Braque, Georges, Les Champs, 1962
Signé Georges Braque, Lithographie, Les Champs, 1962
|Artiste:||Braque, Georges (1882 - 1963), After|
|Titre:||Les Champs, 1962|
|Taille d'image:||10 7/8 in x 17 3/4 in (27.6 cm x 45 cm)|
|Signé:||This work is hand signed by Georges Braque (Argenteuil-sur-Seine, 1882- Paris, 1963) in pencil in the lower right margin.|
|Edition:||Numbered from the edition of 300 in pencil in the lower left margin; published by Maeght Éditeur, Paris.|
|Condition:||This work is in excellent condition.|
This stunning, windswept scene figures in a series of lithographs published by Maeght éditeur, Paris which were inspired by Georges Braque's watercolors, gouaches, and paintings. With bold , swirling strokes and an earthy color palette, Braque transports us into nature whilst relaying a sense of animation and motion.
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Featuring earthly tones of brown, beige and black, this work features an extremely volatile landscape complete with mysterious fields and clouds. The use of full margins further accentuates the expressive, as well as tonal qualities of the work. This composition is most likely a rendering of a home Braque owned near the Normandy Coast around 1930. While the work resembles the extremely dramatic coastline of northern France, it also functions as an abstract composition featuring a sense of energy and movement which is unique to Braque's later career.
This stunning seascape scene figures in a series of lithographs published by Maeght Éditeur, Paris which were inspired by Georges Braque's watercolors, gouaches, and paintings.Created in 1962, this original color lithograph is hand signed by Georges Braque (Argenteuil-sur-Seine, 1882- Paris, 1963) in pencil in the lower right margin, and numbered out of an edition of 300 in pencil in the lower left margin.
Catalogue Raisonné & COA:
1. Vallier, Dora; Braque: The Complete Graphics Catalogue Raisonné, 1982, listed as Maeght, no. 1045 on page 296.
2. A Certificate of Authenticity will accompany this work.
About the Framing:
|Style:||Picasso Cubism, Cubist 20th Century French Modern Master|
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La biographie de Georges Braque
Georges Braque was born on May 13, 1882, in Argenteuil-sur-Seine, France. He grew up in Le Havre and studied evenings at the Ecole des Beaux-Arts there from about 1897 to 1899. He left for Paris to study under a master decorator to receive his craftsman certificate in 1901. From 1902 to 1904, he painted at the Académie Humbert in Paris, where he met Marie Laurencin and Francis Picabia. By 1906, Braque's work was no longer Impressionist but Fauve in style; after spending that summer in Antwerp with Othon Friesz, he showed his Fauve work the following year in the Salon des Indépendants in Paris. His first solo show was at Daniel-Henri Kahnweiler's gallery in 1908. From 1909, Pablo Picasso and Braque worked together in developing Cubism; by 1911, their styles were extremely similar. In 1912, they started to incorporate collage elements into their paintings and to experiment with the papier collé (pasted paper) technique. Their artistic collaboration lasted until 1914. Braque served in the French army during World War I and was wounded; upon his recovery in 1917, he began a close friendship with Juan Gris.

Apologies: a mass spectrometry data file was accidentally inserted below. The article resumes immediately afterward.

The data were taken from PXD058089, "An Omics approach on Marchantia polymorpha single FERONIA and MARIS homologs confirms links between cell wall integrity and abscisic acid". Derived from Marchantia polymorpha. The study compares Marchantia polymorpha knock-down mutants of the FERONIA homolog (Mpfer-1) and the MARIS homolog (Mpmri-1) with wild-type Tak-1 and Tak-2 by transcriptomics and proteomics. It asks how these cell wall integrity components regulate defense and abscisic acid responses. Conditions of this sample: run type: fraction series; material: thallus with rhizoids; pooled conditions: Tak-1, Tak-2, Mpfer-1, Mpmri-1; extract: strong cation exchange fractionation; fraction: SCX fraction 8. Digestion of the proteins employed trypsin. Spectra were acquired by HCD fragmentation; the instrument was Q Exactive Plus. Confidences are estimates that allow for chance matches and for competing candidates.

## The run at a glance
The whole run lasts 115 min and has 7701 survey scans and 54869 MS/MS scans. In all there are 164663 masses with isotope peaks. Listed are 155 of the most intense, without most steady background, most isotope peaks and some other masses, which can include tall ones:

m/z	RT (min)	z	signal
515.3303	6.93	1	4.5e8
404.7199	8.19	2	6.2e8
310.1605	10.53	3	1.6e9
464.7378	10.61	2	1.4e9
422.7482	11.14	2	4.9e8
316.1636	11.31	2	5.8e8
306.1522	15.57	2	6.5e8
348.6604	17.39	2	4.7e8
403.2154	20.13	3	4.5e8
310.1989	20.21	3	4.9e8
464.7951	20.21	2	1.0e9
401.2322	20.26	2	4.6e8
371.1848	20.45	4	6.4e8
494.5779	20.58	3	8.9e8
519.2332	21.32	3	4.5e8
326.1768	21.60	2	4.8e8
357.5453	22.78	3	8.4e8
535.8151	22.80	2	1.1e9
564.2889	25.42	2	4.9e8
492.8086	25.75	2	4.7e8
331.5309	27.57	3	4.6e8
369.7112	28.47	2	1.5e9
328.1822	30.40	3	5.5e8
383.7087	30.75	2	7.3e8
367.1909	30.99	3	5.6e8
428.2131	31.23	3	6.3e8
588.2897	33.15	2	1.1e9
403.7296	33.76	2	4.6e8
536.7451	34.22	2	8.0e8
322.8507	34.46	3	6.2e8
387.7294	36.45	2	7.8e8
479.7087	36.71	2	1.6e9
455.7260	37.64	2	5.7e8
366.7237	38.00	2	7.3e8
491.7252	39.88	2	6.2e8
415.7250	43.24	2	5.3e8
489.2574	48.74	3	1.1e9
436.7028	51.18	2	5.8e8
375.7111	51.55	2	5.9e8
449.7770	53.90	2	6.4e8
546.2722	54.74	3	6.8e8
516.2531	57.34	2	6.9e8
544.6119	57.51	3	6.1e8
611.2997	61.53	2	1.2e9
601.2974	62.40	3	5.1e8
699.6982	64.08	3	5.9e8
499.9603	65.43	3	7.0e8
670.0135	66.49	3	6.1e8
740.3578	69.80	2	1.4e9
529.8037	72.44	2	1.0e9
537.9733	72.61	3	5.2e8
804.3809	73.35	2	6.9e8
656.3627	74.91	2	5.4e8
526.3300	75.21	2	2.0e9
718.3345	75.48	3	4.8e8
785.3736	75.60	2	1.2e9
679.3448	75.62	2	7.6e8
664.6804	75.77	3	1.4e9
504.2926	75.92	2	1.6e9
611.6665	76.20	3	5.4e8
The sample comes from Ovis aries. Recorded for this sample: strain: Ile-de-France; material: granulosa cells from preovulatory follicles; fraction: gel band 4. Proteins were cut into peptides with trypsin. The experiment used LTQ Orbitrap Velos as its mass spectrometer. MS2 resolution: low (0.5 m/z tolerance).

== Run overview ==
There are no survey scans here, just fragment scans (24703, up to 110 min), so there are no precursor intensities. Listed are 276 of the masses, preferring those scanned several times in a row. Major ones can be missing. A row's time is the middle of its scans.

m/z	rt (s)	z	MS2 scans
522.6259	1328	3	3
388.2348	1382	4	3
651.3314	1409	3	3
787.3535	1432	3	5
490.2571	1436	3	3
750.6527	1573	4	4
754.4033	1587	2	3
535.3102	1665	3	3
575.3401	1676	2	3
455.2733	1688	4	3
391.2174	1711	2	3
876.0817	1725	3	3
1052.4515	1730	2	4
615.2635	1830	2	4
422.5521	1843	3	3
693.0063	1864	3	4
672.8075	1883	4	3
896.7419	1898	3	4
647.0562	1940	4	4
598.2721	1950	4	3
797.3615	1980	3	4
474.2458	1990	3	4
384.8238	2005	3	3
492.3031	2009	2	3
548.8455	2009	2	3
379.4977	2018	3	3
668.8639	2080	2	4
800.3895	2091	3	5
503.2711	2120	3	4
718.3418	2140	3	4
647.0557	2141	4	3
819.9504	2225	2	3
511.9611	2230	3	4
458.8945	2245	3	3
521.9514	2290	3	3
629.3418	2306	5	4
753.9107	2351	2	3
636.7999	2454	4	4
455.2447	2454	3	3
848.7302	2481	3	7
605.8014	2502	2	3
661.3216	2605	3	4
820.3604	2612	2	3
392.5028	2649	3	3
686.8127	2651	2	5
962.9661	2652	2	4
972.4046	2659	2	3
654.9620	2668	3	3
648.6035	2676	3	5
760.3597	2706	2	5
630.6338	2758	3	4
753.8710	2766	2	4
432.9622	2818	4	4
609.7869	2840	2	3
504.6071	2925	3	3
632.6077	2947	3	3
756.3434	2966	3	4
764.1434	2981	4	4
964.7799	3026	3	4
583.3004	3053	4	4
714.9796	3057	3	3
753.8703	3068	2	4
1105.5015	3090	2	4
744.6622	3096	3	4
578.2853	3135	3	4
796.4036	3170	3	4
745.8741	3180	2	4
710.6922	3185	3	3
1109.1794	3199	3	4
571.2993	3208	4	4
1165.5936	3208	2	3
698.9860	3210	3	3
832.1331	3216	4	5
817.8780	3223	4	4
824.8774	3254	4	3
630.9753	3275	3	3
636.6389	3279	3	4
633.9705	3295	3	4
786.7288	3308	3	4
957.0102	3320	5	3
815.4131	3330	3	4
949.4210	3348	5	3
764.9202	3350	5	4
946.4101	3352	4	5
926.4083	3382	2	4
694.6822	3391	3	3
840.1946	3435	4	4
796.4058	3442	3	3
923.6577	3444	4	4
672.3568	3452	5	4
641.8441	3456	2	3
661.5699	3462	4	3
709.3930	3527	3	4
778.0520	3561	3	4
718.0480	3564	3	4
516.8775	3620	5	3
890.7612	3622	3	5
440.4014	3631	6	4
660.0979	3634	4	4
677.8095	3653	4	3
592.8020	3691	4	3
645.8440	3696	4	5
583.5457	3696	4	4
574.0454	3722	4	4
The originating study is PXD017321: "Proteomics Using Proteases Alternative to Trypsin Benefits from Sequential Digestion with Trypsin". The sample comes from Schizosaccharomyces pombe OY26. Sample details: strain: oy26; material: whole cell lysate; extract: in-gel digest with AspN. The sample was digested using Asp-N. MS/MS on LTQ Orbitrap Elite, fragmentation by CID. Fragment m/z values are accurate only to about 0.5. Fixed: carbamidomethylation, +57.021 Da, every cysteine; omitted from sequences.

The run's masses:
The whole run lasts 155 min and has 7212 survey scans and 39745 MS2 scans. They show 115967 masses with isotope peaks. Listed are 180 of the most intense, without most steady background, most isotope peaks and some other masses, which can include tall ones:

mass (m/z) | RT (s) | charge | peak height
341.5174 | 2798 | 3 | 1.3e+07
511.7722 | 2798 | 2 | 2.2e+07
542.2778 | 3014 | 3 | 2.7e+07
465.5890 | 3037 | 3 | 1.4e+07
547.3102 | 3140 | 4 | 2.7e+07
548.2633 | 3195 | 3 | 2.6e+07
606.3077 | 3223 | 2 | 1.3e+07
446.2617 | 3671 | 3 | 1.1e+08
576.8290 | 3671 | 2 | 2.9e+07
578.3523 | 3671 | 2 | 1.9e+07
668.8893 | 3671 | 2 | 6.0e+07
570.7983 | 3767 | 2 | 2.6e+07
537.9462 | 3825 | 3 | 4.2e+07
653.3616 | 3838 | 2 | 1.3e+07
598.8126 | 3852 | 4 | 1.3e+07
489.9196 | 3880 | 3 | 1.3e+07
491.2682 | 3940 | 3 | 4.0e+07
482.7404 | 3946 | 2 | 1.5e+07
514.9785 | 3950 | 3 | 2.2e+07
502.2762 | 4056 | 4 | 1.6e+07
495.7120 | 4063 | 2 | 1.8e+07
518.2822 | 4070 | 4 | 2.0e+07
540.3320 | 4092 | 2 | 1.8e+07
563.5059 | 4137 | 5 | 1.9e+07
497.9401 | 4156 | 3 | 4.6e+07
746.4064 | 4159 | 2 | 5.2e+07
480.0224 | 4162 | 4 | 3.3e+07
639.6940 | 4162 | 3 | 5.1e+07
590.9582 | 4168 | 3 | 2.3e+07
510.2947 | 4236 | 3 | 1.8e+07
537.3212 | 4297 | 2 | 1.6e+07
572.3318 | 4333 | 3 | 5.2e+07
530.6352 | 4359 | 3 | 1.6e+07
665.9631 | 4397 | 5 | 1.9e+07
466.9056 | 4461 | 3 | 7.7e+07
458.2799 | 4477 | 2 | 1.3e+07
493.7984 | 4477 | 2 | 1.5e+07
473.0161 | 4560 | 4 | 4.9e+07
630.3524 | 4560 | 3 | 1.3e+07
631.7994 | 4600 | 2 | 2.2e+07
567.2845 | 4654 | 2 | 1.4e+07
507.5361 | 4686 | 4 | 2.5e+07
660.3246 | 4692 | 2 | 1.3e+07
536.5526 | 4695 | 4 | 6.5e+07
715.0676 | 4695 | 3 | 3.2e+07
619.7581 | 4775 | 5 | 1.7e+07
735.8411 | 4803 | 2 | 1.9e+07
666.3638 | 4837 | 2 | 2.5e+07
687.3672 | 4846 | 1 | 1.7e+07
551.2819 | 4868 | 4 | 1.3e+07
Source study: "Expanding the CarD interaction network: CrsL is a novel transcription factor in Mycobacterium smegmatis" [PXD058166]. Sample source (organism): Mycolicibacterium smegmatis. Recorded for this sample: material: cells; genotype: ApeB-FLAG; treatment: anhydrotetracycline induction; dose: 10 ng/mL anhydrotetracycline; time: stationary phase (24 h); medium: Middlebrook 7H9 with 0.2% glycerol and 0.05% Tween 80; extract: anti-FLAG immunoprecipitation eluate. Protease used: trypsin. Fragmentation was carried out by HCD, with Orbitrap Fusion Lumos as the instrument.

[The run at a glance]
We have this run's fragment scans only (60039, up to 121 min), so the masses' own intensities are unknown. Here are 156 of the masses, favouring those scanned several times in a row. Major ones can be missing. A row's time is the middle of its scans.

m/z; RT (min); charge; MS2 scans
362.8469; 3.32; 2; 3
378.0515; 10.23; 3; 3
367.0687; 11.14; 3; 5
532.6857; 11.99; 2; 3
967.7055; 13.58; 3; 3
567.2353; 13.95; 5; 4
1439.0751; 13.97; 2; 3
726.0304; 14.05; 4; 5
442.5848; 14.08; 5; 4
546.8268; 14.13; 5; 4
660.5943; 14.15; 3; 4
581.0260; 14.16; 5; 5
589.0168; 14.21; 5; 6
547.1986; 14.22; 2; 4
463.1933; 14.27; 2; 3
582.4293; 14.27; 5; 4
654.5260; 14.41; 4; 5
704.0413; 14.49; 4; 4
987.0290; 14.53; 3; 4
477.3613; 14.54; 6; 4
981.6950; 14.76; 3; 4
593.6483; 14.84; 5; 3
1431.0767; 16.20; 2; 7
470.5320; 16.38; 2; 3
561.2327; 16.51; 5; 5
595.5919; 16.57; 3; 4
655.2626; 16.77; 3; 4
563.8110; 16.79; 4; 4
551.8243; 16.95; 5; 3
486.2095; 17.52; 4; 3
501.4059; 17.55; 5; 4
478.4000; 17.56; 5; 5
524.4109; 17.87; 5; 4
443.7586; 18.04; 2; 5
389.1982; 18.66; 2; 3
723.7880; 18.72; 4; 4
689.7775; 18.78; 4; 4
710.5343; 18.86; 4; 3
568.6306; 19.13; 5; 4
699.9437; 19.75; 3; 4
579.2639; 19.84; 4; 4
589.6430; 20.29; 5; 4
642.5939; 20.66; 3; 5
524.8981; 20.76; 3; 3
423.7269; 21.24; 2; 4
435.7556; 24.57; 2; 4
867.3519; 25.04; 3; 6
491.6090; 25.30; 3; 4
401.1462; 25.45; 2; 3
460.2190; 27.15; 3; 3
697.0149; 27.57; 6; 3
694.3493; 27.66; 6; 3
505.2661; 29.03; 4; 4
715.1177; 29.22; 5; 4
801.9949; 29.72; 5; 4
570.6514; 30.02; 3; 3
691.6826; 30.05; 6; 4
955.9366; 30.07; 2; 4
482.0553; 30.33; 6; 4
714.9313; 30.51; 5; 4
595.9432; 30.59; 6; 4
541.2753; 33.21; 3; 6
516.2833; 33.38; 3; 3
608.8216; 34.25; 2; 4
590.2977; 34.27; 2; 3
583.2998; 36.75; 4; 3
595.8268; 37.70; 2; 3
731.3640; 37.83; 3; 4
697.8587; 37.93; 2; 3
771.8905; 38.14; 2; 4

After World War I, Braque's work became freer and less schematic. His fame grew in 1922 as a result of an exhibition at the Salon d'Automne in Paris. In the mid-1920s, Braque designed the decor for two Sergei Diaghilev ballets. By the end of the decade, he had returned to a more realistic interpretation of nature, although certain aspects of Braque's Cubism always remained present in his work. In 1931, Braque made his first engraved plasters and began to portray mythological subjects. His first important retrospective took place in 1933 at the Kunsthalle Basel. He won First Prize at the Carnegie International, Pittsburgh, in 1937.
During World War II, Braque remained in Paris. His paintings at that time, primarily still lifes and interiors, became more somber. In addition to paintings, he also made Braque etchings, lithographs, engravings, prints and sculpture. From the late 1940s, he treated various recurring themes, such as birds, ateliers, landscapes, and seascapes. In 1954, he designed stained-glass windows for the church of Varengeville. During the last few years of his life, Braque's ill health prevented him from undertaking further large-scale commissions, but he continued to paint, make lithographs, and design jewelry. He died on August 31, 1963, in Paris.